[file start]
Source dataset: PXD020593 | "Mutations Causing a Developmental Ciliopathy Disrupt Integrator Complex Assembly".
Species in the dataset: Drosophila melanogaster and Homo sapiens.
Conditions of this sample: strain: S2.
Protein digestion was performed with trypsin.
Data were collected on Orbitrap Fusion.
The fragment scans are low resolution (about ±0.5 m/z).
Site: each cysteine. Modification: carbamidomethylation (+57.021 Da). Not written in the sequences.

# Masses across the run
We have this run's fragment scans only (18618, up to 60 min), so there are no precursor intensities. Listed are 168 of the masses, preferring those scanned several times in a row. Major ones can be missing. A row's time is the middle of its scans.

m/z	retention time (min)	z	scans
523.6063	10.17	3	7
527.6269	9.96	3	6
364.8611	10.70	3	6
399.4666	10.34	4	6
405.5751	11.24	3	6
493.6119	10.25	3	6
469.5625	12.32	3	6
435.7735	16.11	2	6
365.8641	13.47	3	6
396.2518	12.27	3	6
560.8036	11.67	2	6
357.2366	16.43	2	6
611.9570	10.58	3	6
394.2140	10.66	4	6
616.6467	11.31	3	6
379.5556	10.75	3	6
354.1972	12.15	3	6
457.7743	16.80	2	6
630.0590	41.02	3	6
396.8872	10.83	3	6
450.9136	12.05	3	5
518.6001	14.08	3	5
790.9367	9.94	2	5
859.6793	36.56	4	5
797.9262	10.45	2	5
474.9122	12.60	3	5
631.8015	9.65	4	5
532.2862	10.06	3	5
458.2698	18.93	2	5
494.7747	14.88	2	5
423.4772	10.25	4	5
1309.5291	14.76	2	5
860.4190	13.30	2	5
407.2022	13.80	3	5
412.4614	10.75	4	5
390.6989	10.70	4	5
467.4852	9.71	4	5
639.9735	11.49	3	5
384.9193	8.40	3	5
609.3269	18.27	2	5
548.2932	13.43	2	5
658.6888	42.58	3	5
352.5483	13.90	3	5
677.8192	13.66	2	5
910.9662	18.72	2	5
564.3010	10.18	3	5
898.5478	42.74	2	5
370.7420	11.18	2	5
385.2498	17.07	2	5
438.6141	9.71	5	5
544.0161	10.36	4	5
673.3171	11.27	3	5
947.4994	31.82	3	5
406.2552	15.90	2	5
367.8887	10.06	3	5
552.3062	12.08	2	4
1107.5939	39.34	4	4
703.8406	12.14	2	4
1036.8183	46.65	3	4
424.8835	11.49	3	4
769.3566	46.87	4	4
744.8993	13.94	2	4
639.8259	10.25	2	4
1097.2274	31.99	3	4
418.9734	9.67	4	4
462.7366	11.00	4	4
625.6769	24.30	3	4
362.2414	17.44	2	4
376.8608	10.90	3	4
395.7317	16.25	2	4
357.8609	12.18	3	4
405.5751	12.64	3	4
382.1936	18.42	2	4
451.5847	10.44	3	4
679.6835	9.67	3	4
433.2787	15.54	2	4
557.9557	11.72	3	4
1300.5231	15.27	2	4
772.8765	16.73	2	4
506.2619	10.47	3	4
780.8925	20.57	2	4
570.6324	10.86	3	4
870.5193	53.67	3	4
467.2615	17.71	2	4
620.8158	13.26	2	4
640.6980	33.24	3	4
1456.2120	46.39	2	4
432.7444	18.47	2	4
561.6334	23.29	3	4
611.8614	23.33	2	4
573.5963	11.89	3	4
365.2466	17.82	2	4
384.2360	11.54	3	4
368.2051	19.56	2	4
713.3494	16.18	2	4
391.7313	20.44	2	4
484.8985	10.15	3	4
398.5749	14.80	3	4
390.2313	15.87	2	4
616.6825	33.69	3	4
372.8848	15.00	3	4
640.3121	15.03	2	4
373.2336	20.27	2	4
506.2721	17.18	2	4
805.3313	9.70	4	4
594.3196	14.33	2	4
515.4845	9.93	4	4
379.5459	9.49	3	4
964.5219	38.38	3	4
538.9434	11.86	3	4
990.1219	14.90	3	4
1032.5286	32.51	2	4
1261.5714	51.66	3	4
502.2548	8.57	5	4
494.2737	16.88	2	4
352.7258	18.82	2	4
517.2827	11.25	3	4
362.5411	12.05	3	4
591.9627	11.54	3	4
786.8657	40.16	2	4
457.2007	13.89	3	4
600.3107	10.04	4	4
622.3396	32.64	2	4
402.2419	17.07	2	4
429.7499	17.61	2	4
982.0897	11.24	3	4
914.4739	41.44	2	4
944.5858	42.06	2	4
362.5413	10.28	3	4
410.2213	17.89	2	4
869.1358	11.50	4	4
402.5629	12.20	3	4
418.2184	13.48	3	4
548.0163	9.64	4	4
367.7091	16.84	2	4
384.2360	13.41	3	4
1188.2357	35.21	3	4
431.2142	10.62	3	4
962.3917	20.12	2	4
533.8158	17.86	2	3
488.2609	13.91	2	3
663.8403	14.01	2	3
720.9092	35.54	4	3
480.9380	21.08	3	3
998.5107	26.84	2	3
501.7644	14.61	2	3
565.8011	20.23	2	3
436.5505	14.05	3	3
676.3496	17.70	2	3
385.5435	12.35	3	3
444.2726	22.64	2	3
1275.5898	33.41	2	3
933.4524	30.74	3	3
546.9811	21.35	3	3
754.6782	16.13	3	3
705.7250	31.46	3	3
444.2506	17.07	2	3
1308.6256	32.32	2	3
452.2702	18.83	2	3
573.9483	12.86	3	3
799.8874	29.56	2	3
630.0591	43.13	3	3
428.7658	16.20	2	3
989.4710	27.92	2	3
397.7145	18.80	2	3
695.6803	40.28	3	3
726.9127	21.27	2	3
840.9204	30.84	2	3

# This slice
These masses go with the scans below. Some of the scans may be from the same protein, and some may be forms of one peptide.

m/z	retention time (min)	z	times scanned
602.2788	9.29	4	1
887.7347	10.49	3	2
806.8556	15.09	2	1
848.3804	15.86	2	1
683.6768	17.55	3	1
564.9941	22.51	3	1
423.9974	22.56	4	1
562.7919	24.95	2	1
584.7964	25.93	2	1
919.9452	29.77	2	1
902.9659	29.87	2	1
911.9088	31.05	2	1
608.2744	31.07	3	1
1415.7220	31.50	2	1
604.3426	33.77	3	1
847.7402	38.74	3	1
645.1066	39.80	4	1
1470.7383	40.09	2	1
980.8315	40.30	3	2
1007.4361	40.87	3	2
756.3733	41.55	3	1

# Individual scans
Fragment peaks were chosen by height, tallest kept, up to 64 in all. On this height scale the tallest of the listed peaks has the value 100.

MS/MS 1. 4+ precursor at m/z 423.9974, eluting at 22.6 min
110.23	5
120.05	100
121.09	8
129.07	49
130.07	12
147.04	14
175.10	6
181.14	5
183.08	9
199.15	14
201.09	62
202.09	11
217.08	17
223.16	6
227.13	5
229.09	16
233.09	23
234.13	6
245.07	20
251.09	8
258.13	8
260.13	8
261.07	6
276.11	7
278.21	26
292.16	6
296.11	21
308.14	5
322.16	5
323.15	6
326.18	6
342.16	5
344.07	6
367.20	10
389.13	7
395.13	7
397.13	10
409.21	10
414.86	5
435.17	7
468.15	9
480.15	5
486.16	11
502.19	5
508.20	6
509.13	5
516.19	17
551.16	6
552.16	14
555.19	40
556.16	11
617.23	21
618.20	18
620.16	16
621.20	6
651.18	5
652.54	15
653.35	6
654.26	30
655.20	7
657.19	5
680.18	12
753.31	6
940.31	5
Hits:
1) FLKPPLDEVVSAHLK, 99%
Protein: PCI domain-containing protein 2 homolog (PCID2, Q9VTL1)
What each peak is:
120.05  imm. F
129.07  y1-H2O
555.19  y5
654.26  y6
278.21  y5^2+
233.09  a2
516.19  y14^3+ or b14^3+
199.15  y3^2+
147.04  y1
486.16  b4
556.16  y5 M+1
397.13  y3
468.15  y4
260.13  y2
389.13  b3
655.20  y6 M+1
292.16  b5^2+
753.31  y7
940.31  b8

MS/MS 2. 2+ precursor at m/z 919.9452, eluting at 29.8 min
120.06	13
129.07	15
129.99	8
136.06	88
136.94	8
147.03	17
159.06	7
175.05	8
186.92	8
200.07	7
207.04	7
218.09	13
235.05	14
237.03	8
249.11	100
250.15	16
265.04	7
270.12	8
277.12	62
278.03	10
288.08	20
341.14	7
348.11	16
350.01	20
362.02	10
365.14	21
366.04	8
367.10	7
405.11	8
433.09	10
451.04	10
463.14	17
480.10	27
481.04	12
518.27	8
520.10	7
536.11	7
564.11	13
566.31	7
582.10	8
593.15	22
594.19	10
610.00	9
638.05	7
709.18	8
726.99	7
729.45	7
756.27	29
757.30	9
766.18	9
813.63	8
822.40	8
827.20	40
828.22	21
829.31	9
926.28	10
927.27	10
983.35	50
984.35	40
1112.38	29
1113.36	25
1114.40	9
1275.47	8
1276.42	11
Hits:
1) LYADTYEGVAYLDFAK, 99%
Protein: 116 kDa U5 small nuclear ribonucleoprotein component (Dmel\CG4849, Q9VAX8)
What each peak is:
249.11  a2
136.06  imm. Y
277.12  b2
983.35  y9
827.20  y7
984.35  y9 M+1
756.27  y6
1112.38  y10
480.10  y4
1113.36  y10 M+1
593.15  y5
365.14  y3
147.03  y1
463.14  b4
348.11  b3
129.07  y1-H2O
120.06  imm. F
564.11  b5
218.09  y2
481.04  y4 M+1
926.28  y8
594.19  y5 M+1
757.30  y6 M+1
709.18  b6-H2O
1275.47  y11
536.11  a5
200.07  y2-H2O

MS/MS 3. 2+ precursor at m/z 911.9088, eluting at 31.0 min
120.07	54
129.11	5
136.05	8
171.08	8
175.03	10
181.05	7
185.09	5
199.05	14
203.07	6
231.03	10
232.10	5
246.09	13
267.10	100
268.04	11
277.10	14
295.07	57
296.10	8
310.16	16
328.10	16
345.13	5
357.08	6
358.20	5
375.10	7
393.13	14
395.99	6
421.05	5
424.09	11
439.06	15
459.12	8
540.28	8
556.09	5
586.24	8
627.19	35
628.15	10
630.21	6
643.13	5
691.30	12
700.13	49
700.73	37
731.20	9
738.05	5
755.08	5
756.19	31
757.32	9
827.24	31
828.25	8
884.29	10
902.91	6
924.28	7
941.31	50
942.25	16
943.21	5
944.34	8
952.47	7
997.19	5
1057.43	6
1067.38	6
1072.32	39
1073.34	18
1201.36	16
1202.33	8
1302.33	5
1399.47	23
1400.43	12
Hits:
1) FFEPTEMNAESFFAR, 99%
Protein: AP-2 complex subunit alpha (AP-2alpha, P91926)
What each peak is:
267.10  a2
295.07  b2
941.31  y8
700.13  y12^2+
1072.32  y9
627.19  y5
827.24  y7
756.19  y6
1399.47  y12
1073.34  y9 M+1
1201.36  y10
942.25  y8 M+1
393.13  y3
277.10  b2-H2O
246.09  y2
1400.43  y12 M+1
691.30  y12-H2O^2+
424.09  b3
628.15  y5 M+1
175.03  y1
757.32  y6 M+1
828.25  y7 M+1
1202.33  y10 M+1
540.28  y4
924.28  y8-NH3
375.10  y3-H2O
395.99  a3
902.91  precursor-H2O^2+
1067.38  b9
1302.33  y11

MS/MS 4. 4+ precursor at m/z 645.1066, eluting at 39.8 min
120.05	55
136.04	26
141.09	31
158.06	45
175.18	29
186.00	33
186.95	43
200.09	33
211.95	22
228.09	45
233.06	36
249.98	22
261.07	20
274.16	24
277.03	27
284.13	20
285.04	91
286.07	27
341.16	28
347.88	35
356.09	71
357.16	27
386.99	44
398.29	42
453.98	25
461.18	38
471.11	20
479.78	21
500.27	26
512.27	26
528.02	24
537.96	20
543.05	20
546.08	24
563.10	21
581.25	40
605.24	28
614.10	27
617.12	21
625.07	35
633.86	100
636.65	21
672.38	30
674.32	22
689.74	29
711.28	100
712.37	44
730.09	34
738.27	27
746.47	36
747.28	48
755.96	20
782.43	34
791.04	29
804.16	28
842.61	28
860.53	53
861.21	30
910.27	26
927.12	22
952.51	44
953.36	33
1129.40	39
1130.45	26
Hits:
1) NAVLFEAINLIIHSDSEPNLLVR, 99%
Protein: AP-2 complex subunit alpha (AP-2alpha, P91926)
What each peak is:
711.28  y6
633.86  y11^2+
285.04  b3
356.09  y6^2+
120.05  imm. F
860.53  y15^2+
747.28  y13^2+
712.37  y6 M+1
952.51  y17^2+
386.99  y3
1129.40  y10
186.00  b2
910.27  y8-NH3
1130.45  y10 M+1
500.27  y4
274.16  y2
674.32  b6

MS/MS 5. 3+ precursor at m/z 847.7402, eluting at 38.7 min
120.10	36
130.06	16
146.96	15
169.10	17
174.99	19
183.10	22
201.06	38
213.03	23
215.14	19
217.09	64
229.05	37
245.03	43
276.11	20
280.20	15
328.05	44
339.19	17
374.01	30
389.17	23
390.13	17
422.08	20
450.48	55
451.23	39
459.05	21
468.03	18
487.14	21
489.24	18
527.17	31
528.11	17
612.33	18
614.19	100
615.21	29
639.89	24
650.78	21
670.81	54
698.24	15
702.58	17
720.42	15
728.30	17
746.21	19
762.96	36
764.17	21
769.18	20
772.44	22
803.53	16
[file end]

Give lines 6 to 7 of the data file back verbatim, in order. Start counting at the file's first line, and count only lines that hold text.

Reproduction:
The fragment scans are low resolution (about ±0.5 m/z).
Site: each cysteine. Modification: carbamidomethylation (+57.021 Da). Not written in the sequences.